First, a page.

13 Men who are good looking.
14 Men who have been brought up with them.
15 Men who are their neighbors.
1 6 Men who are devoted to sexual pleasures, even though
these be their own servants.
17 The lovers of the daughters of their nurse.
1 8 Men who have been lately married.
19 Men who like picnics ancl pleasure parties.
20 Men who are liberal.
21 Men who are celebrated for being very strong (bullmen)
.
22 Enterprising and brave men.
23 Men who surpass their husbands in learning and good
looks, in good qualities, and in liberality.
24 Men whose dress and manner of living are magnificent.
The following are the women who are easily gained over:
1 Women who stand at the door of their houses.
2 Women who are always looking out on the street.
3 Women who sit conversing in their neighbor's house.
4 A woman who is always staring at you.
5 A female messenger.
6 A woman who looks sideways at you.
7 A woman whose husband has taken another wife
without any just cause.
8 A woman who hates her husband, or who is hated by
him.
9 A woman who has nobody to look after her, or keep
her in check.
10 A woman who has not had any children.
1 1 A woman whose family or caste is not well known.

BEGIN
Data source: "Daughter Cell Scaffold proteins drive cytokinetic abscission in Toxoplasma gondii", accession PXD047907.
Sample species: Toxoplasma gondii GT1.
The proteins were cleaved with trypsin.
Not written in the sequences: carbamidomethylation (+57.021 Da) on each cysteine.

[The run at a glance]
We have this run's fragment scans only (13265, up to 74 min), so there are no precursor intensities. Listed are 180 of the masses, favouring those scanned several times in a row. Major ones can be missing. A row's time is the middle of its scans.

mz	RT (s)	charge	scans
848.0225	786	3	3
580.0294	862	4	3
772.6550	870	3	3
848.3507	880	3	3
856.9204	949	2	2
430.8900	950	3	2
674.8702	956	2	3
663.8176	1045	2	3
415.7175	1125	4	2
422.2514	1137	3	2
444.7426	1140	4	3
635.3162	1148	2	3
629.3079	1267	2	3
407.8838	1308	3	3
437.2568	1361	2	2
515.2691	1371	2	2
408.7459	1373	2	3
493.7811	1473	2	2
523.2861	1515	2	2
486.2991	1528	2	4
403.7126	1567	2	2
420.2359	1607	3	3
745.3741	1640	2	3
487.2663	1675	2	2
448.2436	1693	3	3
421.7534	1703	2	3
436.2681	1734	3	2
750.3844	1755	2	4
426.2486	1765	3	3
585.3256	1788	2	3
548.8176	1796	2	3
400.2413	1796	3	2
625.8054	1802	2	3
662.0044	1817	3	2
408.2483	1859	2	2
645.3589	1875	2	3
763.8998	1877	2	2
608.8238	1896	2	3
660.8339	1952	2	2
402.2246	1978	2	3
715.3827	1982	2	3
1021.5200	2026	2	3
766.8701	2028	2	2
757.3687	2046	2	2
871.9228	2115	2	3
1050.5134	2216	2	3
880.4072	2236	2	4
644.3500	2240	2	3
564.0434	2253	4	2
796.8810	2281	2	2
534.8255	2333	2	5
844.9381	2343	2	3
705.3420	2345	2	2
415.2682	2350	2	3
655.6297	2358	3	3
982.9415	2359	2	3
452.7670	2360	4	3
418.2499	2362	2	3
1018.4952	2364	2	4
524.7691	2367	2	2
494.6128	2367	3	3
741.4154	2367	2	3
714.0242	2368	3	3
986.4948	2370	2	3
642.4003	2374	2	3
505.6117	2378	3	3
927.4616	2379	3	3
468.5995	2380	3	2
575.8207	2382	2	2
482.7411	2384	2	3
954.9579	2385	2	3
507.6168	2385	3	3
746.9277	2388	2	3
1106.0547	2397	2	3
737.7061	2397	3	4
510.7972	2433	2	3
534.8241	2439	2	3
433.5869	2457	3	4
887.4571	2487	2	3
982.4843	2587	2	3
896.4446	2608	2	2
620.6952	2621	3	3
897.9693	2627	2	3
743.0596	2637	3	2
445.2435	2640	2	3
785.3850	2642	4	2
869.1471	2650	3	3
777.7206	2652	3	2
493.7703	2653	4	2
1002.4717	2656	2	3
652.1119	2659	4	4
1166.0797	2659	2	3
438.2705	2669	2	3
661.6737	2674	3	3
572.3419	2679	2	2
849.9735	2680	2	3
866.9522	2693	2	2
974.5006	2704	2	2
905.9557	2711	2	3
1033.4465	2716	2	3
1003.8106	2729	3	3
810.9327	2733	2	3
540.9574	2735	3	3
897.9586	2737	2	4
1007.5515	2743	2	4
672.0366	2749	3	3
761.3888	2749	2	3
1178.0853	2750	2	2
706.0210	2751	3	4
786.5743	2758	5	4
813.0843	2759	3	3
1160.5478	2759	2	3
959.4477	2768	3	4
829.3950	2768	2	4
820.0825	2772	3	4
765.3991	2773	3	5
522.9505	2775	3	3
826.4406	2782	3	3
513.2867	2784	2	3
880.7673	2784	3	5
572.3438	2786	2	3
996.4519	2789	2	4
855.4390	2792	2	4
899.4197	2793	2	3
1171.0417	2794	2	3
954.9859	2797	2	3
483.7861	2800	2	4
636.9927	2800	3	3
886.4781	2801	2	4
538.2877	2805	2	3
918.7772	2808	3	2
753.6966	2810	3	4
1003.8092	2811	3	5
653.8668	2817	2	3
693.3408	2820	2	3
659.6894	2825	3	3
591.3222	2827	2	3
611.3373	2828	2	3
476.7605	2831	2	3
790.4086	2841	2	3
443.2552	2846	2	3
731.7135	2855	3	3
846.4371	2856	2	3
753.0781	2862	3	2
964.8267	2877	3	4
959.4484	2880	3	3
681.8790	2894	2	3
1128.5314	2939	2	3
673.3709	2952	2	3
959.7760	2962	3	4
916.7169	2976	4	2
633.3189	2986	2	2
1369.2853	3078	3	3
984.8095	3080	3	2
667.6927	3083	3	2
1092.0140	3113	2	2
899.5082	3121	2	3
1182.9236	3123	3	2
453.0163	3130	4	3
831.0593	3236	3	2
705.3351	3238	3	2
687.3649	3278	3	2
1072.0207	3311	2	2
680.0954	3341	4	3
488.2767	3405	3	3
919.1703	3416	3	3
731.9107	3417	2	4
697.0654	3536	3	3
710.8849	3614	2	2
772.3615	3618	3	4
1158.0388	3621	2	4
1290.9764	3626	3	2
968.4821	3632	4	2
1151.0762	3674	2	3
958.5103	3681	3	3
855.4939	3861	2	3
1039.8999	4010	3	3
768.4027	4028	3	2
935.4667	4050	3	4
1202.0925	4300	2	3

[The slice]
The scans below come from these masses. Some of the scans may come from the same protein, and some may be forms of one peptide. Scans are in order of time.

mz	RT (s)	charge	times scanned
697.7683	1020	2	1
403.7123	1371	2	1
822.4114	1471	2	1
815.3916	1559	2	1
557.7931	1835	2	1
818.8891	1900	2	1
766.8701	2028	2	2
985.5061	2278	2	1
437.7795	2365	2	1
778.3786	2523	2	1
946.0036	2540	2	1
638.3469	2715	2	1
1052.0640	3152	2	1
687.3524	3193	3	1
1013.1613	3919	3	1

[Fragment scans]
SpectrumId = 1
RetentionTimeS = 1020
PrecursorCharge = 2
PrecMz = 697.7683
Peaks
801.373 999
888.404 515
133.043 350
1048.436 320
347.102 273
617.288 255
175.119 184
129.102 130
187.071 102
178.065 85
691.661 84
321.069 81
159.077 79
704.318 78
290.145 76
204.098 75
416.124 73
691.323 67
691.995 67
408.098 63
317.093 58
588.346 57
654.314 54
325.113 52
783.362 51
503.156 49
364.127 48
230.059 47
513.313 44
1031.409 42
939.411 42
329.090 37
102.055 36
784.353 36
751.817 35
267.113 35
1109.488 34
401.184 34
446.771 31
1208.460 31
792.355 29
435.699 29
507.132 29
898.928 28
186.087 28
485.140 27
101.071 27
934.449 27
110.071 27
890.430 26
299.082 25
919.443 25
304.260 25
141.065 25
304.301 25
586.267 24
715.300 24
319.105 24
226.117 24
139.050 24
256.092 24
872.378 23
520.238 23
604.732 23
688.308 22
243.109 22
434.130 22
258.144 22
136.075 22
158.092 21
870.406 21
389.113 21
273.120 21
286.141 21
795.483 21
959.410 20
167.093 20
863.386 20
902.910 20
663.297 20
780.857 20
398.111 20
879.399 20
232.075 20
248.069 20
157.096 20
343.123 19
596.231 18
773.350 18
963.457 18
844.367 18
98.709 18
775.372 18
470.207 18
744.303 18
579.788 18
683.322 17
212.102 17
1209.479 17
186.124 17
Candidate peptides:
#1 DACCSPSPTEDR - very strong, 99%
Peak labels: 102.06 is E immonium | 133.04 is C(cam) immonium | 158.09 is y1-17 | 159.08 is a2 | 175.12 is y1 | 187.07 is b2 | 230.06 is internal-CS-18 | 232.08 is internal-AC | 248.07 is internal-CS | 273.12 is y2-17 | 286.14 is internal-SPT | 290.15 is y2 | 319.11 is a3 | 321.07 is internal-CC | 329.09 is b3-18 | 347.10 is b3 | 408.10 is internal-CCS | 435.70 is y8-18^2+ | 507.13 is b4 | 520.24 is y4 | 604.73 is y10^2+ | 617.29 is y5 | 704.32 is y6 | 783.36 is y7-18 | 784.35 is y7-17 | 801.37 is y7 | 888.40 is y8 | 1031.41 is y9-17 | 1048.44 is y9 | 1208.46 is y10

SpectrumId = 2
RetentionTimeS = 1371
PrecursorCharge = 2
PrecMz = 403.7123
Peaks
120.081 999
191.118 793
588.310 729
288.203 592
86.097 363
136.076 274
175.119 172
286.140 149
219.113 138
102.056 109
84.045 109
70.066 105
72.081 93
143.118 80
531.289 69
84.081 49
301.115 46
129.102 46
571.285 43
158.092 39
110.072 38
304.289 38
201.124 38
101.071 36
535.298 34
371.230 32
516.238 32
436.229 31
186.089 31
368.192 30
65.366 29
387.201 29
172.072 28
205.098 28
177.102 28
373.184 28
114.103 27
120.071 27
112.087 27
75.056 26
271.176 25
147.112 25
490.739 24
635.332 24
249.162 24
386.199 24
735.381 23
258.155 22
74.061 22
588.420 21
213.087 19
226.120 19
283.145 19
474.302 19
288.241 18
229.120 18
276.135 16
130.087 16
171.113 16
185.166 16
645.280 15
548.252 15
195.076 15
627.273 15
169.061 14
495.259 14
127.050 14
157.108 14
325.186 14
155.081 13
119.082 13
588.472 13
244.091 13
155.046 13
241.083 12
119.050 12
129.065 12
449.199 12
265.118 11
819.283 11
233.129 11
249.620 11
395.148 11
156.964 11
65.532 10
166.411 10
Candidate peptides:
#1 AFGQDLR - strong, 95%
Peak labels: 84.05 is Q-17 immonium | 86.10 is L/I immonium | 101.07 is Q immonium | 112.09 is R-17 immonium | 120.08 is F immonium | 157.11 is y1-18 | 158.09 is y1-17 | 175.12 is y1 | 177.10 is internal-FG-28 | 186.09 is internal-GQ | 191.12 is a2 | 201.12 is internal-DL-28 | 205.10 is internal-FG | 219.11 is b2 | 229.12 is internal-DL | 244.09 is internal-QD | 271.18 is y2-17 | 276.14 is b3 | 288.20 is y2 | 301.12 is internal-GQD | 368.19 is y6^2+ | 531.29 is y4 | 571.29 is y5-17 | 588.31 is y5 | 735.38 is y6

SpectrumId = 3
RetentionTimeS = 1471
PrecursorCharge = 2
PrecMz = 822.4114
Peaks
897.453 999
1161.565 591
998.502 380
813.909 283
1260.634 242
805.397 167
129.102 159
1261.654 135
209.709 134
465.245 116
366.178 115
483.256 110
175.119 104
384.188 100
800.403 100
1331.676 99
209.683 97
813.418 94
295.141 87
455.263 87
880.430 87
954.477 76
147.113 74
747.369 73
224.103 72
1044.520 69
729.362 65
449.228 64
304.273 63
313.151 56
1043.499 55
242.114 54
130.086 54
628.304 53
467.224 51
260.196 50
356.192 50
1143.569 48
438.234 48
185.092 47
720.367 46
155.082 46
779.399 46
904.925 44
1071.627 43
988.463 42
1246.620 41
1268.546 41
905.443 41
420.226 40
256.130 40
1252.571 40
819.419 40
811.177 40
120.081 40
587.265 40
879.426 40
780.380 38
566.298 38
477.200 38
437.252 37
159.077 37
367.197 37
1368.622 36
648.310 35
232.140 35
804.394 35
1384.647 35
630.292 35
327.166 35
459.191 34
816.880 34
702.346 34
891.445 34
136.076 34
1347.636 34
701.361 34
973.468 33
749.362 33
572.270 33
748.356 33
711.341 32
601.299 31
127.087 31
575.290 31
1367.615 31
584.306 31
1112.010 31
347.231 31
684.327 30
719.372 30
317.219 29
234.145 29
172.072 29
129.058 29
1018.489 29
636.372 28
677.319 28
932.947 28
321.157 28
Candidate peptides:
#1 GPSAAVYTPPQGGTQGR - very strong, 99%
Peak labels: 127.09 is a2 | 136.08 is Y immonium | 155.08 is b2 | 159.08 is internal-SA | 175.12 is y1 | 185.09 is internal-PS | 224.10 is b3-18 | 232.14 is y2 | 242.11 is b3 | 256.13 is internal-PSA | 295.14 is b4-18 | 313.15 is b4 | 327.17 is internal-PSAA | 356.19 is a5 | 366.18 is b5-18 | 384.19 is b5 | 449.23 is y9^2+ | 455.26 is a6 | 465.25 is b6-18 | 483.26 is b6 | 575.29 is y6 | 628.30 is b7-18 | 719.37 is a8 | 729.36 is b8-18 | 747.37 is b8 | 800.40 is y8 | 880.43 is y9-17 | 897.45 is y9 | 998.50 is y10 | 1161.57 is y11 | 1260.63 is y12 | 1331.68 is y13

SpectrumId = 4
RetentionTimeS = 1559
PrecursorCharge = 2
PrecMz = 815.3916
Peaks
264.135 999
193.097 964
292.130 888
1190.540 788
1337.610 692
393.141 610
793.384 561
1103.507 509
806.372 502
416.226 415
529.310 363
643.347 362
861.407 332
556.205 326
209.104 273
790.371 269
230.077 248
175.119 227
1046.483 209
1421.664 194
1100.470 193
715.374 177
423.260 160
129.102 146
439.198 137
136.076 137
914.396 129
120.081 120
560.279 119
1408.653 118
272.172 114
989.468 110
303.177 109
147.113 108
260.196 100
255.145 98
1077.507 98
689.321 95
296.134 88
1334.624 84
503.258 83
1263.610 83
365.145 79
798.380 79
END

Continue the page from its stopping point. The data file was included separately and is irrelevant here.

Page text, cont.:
12 A woman whose children are dead.
13 A woman who is very fond of society.
14 A woman who is apparently very affectionate with
with her husband.
1 5 The wife of an actor.
16 A widow.
17 A poor woman.
18 A woman fond of enjoyments.
19 The wife of a man with many younger brothers.
20 A vain woman.
21 A woman whose husband is inferior to her in rank
or abilities.
22 A woman who is proud of her skill in the arts.
23 A woman disturbed in mind by the folly of her husband.
24 A woman who has been married in her infancy to a
rich man, and not liking him when she grows up, desires
a man possessing a disposition, talents, and wisdom suitable
to her own tastes.
25 A woman who is slighted by her husband without
any cause.
26 A woman who is not respected by other women of
the same rank or beauty as herself.
27 A woman whose husband is devoted to travelling.
28 The wife of a jeweller.
29 A jealous woman.
30 A covetous woman.
3 1 An immoral woman.
32 A barren woman.
33 A lazy woman.
34 A cowardly woman.
35 A humpbacked woman.
36 A dwarfish woman.
37 A deformed woman.
38 A vulgar woman.
39 An ill-smelling woman.
40 A sick woman.
41 An old woman.
There are also two verses on the subject as follows:
"Desire, which springs from nature, and which is increased
by art, and from which all danger is taken away by wisdom,
becomes firm and secure. A clever man, depending on
his own ability, and observing carefully the ideas and thoughts
of women, and removing the causes of their turning away
from men, is generally successful with them."

Editors